The conflict between the government of Iraq and ISIL resulted in millions of Iraqis without health care access. The ongoing conflict has created widespread insecurity in the region, and this insecurity keeps people away from an area which in turn keeps funding very low.
Humanitarian organizations, including the World Health Organization (WHO), have only received $5.1 million out of the $61 million they need from the international community to provide health care services. As a result, 84 percent of frontline programs have been stopped. This has left 3 million Iraqis without health care access.
Vital services include trauma care, primary healthcare, outbreak detection and management, immunizations, and reproductive health care services.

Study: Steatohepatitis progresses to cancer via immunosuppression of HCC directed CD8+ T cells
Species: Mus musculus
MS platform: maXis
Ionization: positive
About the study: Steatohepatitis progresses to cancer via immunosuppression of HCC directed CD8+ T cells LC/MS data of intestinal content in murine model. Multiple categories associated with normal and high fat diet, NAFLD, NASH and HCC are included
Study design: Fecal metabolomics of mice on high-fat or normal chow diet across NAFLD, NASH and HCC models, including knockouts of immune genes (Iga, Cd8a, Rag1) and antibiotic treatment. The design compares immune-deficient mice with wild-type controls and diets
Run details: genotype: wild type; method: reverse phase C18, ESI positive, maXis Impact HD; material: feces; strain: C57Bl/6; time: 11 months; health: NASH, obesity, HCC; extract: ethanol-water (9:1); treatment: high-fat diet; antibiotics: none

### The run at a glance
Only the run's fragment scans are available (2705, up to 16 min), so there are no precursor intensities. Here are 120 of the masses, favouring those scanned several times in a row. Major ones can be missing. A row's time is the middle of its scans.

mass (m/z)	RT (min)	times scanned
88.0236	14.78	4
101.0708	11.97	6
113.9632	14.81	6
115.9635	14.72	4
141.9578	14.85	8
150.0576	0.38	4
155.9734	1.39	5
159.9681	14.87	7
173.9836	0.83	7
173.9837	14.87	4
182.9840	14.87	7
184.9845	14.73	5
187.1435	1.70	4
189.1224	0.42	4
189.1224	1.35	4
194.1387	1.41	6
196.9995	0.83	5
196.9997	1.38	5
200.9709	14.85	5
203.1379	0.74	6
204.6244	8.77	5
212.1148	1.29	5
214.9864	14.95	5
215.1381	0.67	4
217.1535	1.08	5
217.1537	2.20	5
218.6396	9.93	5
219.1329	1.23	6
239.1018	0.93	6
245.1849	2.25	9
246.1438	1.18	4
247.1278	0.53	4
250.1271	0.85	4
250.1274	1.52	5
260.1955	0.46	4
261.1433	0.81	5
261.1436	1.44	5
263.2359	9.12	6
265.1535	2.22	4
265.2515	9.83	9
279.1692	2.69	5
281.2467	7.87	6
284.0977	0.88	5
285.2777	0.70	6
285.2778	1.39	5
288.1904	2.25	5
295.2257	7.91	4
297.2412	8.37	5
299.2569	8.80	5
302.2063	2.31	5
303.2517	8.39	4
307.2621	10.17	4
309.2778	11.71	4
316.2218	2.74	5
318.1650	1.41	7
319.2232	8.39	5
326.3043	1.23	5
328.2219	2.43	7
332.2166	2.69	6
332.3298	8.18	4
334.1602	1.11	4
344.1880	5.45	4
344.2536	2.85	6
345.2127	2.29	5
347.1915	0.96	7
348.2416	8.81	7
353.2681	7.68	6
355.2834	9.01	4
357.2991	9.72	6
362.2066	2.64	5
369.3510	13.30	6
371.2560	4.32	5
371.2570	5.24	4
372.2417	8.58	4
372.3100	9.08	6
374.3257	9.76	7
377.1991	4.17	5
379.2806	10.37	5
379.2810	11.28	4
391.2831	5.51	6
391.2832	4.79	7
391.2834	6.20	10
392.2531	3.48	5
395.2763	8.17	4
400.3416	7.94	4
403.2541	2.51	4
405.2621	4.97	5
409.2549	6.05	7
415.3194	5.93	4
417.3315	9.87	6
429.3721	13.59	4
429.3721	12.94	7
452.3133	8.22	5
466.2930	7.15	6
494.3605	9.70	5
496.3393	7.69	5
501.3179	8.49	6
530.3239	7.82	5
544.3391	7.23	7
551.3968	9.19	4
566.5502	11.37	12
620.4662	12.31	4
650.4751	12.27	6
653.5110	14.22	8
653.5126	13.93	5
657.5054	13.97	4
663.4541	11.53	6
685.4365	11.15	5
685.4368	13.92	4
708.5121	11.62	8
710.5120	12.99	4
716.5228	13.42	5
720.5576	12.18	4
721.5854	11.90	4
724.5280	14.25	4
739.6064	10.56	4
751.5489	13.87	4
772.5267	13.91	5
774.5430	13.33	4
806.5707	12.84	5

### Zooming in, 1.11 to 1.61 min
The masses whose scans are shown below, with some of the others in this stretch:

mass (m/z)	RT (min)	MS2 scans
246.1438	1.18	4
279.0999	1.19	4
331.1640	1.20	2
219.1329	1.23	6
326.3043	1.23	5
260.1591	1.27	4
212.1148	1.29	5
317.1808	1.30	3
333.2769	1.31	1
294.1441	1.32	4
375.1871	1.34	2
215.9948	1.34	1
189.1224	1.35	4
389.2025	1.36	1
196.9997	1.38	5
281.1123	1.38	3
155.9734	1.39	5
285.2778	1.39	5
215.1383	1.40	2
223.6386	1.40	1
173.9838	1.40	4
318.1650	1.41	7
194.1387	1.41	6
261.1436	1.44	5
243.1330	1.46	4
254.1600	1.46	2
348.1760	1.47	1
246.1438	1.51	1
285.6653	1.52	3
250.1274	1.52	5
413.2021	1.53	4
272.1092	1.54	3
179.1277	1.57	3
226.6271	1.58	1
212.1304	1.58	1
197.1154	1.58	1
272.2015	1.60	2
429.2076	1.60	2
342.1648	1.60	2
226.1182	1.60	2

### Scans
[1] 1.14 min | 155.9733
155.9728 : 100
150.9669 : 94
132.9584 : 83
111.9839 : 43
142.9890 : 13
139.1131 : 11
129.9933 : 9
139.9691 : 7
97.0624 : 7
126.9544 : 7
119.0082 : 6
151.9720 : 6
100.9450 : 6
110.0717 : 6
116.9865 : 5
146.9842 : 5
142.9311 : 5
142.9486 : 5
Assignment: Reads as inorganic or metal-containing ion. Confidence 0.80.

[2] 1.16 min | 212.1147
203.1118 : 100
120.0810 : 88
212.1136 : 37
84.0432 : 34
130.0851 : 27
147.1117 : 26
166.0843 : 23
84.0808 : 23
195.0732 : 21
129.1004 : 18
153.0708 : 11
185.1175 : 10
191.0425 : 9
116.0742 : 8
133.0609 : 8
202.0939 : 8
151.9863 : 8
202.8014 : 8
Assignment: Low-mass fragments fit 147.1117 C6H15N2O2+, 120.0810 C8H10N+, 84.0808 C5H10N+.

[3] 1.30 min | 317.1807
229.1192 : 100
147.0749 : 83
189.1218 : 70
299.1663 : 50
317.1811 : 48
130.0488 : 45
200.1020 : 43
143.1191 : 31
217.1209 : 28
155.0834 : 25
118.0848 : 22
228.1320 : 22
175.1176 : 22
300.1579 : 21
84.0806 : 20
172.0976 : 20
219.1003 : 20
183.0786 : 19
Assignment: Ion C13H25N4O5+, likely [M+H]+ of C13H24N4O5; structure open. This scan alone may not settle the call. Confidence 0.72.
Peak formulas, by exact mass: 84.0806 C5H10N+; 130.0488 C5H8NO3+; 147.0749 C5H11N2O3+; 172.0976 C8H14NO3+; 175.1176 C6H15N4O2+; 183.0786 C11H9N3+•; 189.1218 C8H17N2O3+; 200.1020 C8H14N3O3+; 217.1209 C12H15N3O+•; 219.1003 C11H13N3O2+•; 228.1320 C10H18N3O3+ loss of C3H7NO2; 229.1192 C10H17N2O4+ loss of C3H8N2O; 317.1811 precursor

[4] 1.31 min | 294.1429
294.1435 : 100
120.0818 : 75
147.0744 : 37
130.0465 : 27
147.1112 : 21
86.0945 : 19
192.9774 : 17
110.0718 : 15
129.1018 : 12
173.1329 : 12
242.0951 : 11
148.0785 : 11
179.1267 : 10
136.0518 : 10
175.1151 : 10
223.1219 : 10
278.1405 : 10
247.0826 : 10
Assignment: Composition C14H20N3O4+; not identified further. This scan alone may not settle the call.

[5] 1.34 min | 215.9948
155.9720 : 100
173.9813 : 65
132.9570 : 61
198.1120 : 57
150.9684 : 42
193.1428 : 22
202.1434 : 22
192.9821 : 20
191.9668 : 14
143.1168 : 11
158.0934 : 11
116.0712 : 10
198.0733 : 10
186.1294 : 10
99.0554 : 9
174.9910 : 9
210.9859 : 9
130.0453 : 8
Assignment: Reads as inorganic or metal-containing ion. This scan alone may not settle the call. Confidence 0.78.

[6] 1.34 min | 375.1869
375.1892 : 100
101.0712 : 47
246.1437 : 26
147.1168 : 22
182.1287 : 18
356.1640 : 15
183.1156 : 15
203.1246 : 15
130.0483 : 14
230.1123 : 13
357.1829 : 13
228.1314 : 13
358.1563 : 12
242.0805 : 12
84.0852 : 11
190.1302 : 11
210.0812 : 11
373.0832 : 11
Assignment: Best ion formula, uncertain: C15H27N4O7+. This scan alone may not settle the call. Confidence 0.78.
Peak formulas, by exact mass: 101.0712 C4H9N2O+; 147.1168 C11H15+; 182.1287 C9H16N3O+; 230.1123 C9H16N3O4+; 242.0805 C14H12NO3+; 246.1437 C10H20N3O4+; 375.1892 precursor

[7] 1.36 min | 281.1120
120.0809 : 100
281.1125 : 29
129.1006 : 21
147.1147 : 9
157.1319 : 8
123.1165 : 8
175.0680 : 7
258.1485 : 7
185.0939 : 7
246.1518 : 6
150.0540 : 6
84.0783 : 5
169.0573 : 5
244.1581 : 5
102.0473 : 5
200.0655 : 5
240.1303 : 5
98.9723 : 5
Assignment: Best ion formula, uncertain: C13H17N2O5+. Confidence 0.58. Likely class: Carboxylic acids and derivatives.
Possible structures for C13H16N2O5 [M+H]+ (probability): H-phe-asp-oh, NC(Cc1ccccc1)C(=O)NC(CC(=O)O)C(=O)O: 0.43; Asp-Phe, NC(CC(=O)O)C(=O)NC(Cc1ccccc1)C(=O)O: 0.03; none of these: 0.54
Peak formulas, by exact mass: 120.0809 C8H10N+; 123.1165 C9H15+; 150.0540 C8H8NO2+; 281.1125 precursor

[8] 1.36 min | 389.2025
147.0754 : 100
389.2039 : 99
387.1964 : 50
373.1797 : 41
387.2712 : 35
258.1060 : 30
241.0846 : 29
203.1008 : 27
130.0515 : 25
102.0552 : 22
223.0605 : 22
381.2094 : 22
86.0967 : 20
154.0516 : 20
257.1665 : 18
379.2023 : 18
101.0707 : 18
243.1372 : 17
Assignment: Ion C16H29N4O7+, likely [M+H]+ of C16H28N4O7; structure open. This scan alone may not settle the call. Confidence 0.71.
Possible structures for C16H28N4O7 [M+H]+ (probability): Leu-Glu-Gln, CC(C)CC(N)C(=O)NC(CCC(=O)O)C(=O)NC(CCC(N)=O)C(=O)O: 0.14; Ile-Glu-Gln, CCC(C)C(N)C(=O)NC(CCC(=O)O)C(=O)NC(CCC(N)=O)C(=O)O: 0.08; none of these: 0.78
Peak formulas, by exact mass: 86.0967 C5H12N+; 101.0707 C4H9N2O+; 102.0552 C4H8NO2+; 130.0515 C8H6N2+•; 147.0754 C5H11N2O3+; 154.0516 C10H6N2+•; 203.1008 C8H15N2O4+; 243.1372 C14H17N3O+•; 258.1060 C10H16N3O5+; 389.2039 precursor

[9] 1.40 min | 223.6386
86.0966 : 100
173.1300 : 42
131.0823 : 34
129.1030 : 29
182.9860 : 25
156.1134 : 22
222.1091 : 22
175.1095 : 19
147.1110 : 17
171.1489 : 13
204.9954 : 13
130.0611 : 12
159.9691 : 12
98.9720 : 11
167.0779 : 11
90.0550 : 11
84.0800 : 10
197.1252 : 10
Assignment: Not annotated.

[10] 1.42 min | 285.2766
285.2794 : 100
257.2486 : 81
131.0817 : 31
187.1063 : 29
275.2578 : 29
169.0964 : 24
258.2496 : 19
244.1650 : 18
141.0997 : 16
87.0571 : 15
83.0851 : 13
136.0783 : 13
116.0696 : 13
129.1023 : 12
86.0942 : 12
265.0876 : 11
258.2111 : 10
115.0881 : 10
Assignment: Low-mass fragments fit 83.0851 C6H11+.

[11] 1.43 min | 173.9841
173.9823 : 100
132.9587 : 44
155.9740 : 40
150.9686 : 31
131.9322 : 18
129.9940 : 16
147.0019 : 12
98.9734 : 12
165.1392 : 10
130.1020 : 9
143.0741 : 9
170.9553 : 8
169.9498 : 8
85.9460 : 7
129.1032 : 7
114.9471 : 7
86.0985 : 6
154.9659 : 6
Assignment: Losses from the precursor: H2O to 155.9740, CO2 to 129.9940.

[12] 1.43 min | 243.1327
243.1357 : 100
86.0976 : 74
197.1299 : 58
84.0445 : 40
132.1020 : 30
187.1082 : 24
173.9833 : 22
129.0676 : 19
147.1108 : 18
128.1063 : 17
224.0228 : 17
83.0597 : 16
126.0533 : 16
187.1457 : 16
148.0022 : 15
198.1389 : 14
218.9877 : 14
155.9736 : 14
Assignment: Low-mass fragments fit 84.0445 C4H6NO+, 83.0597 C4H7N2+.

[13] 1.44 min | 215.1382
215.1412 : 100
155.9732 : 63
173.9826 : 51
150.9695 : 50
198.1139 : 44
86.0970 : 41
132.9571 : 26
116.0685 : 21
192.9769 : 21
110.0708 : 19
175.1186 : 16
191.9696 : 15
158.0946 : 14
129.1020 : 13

According to a spokesperson for WHO, Tarik Jasarevic, 5.8 million kids need to be vaccinated in 2015 and 2016. It is imperative these children receive polio vaccinations considering cases of polio have occurred in Iraq in 2014 — fortunately none have been reported since April 2015. Currently, the polio vaccination campaign has a $45 million funding gap.
U.N. agencies and their partners are looking to fundraise $498 million to cover costs of shelter, food, water and other life-saving services for the rest of 2015. This is a challenging task, given only 15 percent of it was secured as of July 2015.
Despite the insecurity in the region, shouldn’t the international community provide the necessary funding, given the unfortunate situation 3 million Iraqis are in? Such aid would also keep those affected from having to resort to desperate means and join radicalized organizations.
– Paula Acevedo